VaibhaV Sharma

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Tag: hobbies

CQ WW DX 2015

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Its that time of the year when amateur radio frequencies light up like a Christmas tree on the air. Pretty much every khz of the popular bands (20m, 40m) is occupied with voice recorders spewing out CQ/QRZ calls from contesting stations. Other bands are busy too depending on propagation and conditions.

CQ-WW-DX-2015-10

And then there are a few regular rag chewers (group chat types) trying to weather the onslaught of busy bands, and try to talk at length as usual. Occasionally, a contest station would wander around and end up transmitting on their frequency and be given a piece of mind from the rag chewers. Fun to listen in.

Its all quite remarkable actually. Most contacts last not more than a few seconds, enough to exchange information for the contest log book. First of all, for the uninitiated, Amateur radio contesting is all about making as many “contacts” as possible in a short period of time. Points are earned based on how many continents, countries, areas, etc. you make contacts in and then the number of those contacts. There is a long list of contests that happen every year.

If you get into contesting seriously, it is an excellent way to learn about and optimize your antenna, radio setup for optimal performance. With the equipment all set, one would need to come up with a strategy of what bands to operate on and during what time of the day/night. That is based on propagation data. Propagation data is available from various sources and also have translated versions like this –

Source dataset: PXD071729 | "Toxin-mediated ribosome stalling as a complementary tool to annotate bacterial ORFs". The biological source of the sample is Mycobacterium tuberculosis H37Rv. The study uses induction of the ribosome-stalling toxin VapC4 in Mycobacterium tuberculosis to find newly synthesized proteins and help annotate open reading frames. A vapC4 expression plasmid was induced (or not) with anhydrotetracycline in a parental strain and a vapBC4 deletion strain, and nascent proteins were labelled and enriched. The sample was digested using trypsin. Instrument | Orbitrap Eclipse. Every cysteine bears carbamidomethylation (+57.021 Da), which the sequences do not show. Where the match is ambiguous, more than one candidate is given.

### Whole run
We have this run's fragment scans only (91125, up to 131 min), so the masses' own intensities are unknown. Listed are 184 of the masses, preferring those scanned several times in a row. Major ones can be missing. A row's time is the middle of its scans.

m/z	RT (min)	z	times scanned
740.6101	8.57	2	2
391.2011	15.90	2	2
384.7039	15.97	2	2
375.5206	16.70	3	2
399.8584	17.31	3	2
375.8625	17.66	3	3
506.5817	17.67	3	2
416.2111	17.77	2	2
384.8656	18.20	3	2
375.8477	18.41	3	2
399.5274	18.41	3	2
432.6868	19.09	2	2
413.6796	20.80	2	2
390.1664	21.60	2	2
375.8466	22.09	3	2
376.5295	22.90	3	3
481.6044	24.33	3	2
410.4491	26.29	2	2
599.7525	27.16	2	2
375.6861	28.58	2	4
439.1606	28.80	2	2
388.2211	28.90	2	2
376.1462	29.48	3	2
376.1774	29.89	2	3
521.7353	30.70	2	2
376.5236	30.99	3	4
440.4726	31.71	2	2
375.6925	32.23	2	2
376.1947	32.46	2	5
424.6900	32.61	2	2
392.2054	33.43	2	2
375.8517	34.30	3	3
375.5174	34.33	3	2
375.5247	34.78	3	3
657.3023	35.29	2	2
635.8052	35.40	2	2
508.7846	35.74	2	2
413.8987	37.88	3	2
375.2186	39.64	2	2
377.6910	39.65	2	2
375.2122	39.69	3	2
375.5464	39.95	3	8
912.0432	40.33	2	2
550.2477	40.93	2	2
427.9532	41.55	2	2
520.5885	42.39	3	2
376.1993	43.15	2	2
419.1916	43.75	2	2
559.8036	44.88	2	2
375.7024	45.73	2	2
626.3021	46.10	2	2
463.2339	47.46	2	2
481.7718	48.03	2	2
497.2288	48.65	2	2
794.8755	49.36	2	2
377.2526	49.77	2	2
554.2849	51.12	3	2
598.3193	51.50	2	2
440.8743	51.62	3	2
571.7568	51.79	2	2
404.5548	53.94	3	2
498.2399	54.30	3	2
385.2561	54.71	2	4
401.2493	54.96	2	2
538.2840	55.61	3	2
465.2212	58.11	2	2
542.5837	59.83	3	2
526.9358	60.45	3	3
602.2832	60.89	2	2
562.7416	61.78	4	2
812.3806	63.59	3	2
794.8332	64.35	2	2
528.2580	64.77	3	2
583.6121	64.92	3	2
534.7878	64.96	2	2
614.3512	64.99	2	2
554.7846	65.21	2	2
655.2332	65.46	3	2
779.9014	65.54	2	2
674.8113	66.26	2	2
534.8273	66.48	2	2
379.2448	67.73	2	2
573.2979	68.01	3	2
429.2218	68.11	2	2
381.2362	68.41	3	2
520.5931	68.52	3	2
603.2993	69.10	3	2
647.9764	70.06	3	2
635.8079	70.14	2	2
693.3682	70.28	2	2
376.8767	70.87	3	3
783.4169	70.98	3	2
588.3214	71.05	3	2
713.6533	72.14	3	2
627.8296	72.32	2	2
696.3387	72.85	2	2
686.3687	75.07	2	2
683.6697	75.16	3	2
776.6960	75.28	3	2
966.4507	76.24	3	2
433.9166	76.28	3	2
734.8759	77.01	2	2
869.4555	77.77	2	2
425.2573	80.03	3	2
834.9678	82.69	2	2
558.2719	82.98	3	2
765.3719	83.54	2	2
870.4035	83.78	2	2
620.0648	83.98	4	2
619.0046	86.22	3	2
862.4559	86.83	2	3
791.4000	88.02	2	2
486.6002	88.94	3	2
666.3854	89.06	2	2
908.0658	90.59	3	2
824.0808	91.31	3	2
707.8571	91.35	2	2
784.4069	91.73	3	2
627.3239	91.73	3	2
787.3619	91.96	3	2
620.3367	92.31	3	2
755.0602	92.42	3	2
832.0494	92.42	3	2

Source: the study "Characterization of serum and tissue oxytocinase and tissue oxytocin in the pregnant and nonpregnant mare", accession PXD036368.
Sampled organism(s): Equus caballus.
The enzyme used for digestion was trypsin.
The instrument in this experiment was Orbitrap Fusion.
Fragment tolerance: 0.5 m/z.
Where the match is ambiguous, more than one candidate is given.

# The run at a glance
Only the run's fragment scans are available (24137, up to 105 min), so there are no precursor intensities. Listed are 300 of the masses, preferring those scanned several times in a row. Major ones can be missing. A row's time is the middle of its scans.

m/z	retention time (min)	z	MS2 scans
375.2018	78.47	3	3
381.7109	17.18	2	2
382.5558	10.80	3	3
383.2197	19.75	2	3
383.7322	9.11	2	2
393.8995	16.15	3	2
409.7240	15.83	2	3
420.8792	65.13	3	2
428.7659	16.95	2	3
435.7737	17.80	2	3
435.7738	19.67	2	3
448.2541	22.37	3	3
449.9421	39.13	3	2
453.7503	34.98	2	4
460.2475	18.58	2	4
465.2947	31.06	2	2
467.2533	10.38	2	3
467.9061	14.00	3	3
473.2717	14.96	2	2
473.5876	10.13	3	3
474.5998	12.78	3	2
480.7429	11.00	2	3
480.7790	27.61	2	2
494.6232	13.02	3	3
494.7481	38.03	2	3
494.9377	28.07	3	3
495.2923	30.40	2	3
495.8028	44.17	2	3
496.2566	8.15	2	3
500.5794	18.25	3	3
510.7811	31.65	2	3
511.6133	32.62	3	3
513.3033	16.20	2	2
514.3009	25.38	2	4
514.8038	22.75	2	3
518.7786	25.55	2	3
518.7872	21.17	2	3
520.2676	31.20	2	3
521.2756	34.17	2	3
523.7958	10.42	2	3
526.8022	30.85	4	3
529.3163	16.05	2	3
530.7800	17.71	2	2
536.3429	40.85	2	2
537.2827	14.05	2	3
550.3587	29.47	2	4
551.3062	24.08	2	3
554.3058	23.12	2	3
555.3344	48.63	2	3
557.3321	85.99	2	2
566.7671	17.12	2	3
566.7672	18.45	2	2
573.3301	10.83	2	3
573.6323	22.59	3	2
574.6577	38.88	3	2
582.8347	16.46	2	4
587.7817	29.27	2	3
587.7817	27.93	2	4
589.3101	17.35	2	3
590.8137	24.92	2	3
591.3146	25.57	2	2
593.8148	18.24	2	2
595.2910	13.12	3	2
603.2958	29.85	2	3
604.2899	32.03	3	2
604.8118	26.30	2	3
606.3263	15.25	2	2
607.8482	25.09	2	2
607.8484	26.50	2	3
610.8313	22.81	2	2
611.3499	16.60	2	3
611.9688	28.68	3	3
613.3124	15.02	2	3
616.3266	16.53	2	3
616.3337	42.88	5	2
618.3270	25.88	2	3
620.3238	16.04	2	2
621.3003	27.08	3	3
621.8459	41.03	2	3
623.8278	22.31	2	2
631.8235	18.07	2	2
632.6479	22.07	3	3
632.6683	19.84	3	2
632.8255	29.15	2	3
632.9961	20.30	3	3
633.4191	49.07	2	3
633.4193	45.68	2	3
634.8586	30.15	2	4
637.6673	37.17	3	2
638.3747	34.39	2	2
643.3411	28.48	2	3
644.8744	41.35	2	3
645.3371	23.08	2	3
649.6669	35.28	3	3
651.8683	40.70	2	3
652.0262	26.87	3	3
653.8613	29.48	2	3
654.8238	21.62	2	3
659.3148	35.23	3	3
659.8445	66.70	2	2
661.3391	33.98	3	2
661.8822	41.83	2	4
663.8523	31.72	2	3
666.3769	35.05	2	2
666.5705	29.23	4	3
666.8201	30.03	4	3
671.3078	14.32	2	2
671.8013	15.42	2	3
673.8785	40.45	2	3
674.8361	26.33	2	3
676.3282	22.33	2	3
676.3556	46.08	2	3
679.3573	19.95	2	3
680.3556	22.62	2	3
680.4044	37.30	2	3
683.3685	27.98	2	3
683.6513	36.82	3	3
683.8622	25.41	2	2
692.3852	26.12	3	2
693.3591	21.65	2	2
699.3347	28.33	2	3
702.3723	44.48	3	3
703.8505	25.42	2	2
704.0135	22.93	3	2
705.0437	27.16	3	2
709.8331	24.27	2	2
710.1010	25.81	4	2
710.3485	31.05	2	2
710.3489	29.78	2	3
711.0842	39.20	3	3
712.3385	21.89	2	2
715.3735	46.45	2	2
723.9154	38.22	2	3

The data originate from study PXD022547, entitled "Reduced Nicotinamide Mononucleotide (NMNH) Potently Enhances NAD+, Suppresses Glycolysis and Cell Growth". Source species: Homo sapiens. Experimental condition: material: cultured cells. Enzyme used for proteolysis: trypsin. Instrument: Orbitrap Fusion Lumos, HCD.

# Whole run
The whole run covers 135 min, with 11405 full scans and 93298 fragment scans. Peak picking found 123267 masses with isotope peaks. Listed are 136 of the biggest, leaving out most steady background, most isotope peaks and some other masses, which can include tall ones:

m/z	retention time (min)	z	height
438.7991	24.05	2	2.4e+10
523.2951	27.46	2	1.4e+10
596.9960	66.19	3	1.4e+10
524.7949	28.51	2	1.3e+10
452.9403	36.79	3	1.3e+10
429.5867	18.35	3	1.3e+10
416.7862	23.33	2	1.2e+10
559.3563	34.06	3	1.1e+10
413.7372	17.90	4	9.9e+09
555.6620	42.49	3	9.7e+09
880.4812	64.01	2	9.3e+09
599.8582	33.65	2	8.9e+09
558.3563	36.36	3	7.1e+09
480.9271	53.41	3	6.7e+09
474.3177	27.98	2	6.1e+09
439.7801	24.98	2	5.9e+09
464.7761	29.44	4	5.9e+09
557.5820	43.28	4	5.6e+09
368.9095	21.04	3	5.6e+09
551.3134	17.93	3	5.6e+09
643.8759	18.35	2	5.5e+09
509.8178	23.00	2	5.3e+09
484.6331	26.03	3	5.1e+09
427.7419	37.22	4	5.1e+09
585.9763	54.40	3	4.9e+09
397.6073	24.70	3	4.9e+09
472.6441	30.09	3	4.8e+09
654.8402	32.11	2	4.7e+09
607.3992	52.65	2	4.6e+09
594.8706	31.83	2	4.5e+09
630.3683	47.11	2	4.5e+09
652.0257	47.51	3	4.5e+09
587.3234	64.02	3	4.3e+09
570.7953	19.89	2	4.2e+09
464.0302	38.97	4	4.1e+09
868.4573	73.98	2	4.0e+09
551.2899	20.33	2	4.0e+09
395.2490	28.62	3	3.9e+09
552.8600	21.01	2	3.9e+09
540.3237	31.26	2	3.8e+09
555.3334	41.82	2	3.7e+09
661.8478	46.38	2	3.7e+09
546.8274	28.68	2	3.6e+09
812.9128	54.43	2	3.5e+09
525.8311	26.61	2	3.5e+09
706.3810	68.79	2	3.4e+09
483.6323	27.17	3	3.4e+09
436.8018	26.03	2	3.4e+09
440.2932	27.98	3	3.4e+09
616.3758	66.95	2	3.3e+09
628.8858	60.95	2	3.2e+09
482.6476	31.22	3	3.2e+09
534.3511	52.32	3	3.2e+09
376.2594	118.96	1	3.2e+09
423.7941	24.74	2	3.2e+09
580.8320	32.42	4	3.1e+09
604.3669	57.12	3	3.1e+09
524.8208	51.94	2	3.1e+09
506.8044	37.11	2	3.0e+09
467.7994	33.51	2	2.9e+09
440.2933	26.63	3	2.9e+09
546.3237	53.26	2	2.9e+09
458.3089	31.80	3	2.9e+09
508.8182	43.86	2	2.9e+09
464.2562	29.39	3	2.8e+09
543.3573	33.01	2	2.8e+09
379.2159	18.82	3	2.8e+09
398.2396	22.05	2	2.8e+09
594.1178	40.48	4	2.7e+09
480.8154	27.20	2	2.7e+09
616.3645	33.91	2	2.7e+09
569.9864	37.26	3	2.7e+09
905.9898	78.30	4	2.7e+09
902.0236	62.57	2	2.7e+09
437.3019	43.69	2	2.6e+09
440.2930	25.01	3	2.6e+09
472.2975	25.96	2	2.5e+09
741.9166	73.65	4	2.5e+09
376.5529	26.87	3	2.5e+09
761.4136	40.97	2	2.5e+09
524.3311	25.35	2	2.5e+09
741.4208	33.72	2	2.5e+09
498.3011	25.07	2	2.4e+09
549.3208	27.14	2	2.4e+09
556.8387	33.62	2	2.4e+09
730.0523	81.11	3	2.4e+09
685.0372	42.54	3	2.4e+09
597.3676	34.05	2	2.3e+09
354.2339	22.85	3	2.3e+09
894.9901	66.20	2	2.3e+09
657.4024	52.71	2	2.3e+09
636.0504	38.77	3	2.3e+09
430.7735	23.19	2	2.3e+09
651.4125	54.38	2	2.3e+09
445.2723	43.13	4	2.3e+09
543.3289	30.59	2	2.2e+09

Once equipment is setup and propagation based strategy is set, then comes the workflow of how you run the equipment. There are various categories of operation like SO2R – Single Operator 2 Radios. Combine that with the type of modes one can run the radios in – CW (Morse Code), Packet Radio, SSB (Single SideBand – Voice).

Yes, its not just about talking to random people anymore. Its a sport. A Radiosport.

I need to fix my home shack antennas and try contesting from home sometime. Here is a video of an operator handling a pileup (tens of stations trying to contact YOU). I have done a bunch of these as well for W1AW/6 and its a lot of fun –

Ham Radio setup in California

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Ham Radio setup in California

Originally uploaded by Dalfry

HF propagation is so unpredictable. Just yesterday night we were
talking to radio stations from Hawaii to Idaho to Texas and North
Carolina and tonight, 20 meter band is totally dead. Not even a single
contact.

Surprisingly, there were still a few morse code stations audible. More
reason to finish those last three morse code training sessions.

BTW, this pic is our current radio setup at home. A table right next
to the balcony where the antenna is hoisted 10 ft in the air using my
camera tripod and conveniently hidden behind a pillar to avoid
complaints from neighbors. Also a copper wire running to the water
pipe for better electrical grounding. The rig sucks 23 amps on full
100 watt transmit power.

If nothing else, we can probably write a chapter on stealth ham radio
operation from a balcony.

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